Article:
In the past couple of months, there has been a lot of talk in the media about a new movement, among some mothers, to toilet train their children when they are months, or even weeks, old. According to a website operated by Diaper-Free Baby, a non-profit organization dedicated to practicing early toilet training, babies are aware of their elimination needs from birth and can relate them through a process called "elimination communication." This organization claims young infants can signal—through squirms, squeaks and other gestures—when nature is calling, making diapers unnecessary.
This baby won't be going diaper-free anytime soon.
This is not the first movement that has challenged the disposable diaper industry during its 40-or-some-odd-year existence. Probably diapers'biggest opponent has been the environmental movement, which criticizes them for their contribution to landfills and consumption of natural resources, which, by the way, has been proven to be insignificant (see diaper story, page 34). And, now diaper manufacturers have this latest trend to deal with?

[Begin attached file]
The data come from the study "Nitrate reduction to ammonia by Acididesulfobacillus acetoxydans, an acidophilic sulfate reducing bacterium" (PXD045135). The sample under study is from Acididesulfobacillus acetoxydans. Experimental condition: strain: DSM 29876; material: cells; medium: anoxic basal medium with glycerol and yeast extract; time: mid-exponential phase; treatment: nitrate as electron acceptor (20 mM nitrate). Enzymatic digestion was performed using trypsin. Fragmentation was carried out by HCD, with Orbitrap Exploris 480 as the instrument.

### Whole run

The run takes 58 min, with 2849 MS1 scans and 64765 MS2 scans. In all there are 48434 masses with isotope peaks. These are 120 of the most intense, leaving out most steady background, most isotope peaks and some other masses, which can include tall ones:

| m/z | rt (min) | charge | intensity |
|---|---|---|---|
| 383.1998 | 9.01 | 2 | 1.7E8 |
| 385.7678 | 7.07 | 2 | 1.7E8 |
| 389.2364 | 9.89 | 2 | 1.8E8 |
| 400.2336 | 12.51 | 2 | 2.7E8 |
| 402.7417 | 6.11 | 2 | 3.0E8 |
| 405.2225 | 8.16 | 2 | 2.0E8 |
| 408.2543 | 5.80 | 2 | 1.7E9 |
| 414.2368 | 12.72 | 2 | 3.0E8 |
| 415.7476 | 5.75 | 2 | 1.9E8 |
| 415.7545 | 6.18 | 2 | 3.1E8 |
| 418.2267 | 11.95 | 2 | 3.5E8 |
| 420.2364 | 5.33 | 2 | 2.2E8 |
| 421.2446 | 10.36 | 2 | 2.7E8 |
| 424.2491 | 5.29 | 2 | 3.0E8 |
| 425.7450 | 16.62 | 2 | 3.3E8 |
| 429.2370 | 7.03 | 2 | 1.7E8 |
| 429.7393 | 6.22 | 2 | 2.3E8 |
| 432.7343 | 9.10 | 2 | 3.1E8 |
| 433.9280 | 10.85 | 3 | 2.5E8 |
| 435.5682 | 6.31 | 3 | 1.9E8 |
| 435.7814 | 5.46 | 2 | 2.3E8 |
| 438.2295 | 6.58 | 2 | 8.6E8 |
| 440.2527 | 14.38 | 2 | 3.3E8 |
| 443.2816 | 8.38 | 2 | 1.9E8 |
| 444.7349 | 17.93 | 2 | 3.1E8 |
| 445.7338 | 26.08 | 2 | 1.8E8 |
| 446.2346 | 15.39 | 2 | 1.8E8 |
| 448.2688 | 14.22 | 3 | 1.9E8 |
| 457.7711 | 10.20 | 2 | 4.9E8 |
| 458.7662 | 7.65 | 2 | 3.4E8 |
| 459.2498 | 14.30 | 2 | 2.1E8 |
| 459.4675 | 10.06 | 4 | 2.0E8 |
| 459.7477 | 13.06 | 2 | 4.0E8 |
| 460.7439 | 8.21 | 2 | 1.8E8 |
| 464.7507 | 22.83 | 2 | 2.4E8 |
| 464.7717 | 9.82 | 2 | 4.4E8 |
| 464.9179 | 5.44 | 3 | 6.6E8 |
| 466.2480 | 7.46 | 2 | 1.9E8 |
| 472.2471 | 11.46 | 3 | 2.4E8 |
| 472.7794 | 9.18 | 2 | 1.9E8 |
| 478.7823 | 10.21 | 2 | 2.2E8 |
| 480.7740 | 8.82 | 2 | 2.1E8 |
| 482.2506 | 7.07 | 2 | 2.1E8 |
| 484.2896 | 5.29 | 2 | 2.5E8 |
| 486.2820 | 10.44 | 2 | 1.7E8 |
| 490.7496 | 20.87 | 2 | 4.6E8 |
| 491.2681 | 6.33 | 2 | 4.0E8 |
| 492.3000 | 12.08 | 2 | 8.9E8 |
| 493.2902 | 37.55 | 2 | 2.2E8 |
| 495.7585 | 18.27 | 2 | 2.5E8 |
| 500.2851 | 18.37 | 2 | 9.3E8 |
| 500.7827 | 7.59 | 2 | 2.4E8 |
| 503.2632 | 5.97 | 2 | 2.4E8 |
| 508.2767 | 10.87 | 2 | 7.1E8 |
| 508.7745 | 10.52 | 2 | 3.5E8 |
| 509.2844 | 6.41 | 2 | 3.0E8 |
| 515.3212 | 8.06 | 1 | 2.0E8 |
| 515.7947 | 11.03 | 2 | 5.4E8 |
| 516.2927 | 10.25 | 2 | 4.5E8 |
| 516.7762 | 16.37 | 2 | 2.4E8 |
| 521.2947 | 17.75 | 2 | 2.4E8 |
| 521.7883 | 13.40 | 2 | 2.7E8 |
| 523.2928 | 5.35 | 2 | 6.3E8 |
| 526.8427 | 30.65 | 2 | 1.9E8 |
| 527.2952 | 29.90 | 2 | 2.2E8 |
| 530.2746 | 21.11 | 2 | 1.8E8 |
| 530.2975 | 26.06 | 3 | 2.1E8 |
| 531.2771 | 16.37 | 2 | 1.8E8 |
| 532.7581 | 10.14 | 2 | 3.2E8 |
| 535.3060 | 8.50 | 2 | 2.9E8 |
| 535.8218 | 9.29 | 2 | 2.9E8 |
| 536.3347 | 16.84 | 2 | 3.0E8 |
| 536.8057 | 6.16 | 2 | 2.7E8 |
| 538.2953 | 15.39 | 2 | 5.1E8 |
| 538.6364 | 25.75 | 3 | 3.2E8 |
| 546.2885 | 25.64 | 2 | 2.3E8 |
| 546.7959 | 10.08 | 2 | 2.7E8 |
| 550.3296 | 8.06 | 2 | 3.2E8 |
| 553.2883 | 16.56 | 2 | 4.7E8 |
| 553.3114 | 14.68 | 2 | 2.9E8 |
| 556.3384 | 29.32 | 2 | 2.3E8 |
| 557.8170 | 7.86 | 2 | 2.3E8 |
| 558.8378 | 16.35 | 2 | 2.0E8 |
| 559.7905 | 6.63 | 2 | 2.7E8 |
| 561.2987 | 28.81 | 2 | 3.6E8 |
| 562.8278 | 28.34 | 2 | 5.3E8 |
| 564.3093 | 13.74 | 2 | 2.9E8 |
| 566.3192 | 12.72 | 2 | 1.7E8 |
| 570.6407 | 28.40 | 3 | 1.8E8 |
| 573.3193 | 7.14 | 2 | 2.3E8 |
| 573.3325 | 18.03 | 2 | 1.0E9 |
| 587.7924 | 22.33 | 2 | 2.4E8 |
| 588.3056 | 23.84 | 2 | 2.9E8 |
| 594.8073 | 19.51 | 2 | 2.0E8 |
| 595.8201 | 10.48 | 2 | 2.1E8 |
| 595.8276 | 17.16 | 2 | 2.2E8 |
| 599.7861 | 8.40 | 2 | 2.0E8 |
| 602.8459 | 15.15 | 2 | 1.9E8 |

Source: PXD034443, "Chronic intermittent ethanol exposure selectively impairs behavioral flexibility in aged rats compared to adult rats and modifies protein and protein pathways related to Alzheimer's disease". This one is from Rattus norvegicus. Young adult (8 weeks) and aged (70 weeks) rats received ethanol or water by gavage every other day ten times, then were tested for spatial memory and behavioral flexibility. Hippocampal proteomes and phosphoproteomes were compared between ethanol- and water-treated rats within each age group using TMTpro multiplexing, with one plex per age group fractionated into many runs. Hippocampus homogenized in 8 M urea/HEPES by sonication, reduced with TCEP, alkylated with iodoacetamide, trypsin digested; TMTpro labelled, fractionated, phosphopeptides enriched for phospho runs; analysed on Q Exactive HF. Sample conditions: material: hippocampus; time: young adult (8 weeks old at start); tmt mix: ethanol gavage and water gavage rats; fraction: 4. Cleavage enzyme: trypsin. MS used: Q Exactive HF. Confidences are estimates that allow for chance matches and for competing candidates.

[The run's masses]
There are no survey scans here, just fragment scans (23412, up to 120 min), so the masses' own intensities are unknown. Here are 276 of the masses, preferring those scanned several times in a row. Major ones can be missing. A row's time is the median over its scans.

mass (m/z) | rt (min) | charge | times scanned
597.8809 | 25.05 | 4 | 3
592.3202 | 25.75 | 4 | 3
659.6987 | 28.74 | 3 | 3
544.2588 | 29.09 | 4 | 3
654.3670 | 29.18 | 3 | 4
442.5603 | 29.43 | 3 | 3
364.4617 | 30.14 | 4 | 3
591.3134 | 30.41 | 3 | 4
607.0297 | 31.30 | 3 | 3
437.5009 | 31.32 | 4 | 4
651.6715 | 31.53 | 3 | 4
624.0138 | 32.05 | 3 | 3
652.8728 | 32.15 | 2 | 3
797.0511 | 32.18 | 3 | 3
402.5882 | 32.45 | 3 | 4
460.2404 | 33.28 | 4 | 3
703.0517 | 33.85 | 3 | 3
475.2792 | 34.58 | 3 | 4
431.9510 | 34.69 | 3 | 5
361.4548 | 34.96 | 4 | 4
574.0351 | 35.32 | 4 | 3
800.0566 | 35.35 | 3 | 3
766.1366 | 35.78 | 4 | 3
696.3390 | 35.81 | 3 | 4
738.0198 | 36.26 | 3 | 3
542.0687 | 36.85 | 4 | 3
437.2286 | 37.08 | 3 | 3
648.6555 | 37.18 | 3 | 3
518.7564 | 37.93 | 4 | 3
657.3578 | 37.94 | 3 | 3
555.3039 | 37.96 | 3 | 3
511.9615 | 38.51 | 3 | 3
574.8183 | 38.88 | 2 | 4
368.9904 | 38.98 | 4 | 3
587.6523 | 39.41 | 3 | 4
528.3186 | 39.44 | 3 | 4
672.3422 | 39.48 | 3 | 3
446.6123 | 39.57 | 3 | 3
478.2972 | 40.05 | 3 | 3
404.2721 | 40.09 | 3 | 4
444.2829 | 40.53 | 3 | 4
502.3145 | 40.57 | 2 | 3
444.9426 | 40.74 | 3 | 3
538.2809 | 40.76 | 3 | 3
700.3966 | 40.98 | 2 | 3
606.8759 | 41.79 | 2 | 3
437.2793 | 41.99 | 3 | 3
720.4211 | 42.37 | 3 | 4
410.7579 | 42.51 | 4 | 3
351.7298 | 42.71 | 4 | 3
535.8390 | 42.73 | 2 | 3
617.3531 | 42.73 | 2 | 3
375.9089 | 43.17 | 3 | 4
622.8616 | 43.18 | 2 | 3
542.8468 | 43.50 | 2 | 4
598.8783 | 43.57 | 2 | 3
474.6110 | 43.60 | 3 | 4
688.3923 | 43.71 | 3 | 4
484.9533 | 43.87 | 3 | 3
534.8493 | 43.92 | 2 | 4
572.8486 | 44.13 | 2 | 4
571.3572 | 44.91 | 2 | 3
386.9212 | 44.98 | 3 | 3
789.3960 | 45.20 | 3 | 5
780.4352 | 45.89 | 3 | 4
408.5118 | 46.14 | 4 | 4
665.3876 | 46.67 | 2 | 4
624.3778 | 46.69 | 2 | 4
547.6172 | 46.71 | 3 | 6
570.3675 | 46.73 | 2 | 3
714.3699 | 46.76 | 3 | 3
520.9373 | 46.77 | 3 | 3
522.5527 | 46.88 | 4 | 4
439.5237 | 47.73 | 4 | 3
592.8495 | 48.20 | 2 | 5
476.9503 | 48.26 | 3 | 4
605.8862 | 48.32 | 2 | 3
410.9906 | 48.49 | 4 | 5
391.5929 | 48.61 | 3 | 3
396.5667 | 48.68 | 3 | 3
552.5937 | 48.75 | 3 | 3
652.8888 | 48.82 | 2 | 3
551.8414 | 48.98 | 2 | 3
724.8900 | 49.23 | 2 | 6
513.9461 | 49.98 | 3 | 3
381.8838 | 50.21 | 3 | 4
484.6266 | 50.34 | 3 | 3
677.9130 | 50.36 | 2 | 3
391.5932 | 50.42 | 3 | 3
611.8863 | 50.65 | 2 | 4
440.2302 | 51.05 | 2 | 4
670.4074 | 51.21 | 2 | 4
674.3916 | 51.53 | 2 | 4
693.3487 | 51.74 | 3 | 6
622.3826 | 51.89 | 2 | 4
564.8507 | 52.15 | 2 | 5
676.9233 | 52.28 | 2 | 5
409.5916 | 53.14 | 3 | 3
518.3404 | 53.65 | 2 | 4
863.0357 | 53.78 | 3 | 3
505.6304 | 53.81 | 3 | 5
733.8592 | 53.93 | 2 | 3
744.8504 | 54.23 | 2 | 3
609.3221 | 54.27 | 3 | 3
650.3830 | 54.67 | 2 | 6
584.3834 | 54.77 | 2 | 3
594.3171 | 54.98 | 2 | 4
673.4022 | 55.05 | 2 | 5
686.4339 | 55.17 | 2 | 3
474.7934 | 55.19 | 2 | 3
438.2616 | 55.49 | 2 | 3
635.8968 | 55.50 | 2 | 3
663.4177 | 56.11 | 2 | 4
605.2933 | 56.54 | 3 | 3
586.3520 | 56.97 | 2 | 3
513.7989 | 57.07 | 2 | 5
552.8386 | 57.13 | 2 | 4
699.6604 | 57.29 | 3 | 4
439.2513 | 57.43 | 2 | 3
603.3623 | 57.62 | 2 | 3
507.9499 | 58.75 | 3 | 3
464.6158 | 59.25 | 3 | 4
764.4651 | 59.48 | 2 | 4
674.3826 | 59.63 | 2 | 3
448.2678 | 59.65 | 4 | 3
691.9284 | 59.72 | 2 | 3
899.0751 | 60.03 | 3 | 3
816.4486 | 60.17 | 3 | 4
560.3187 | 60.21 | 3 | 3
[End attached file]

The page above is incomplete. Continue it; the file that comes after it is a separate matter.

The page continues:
The media attention that has greeted this new movement has been significant. My favorite was one writer's comparison of a diaper to other modern conveniences like the refrigerator or the dishwasher that make modern homemakers' lives easier. I would have to agree. Sure, diapers can be a little costly, but not really when you consider the technology that goes into them and yes, maybe there is some guilt over environmental concerns, but they have been proven to make babies more dry and comfortable and lessen incidents of diaper rash. I'd say the pros by far outweigh the cons. This is one mother who will be sticking with disposable diapers.
Karen Bitz McIntyre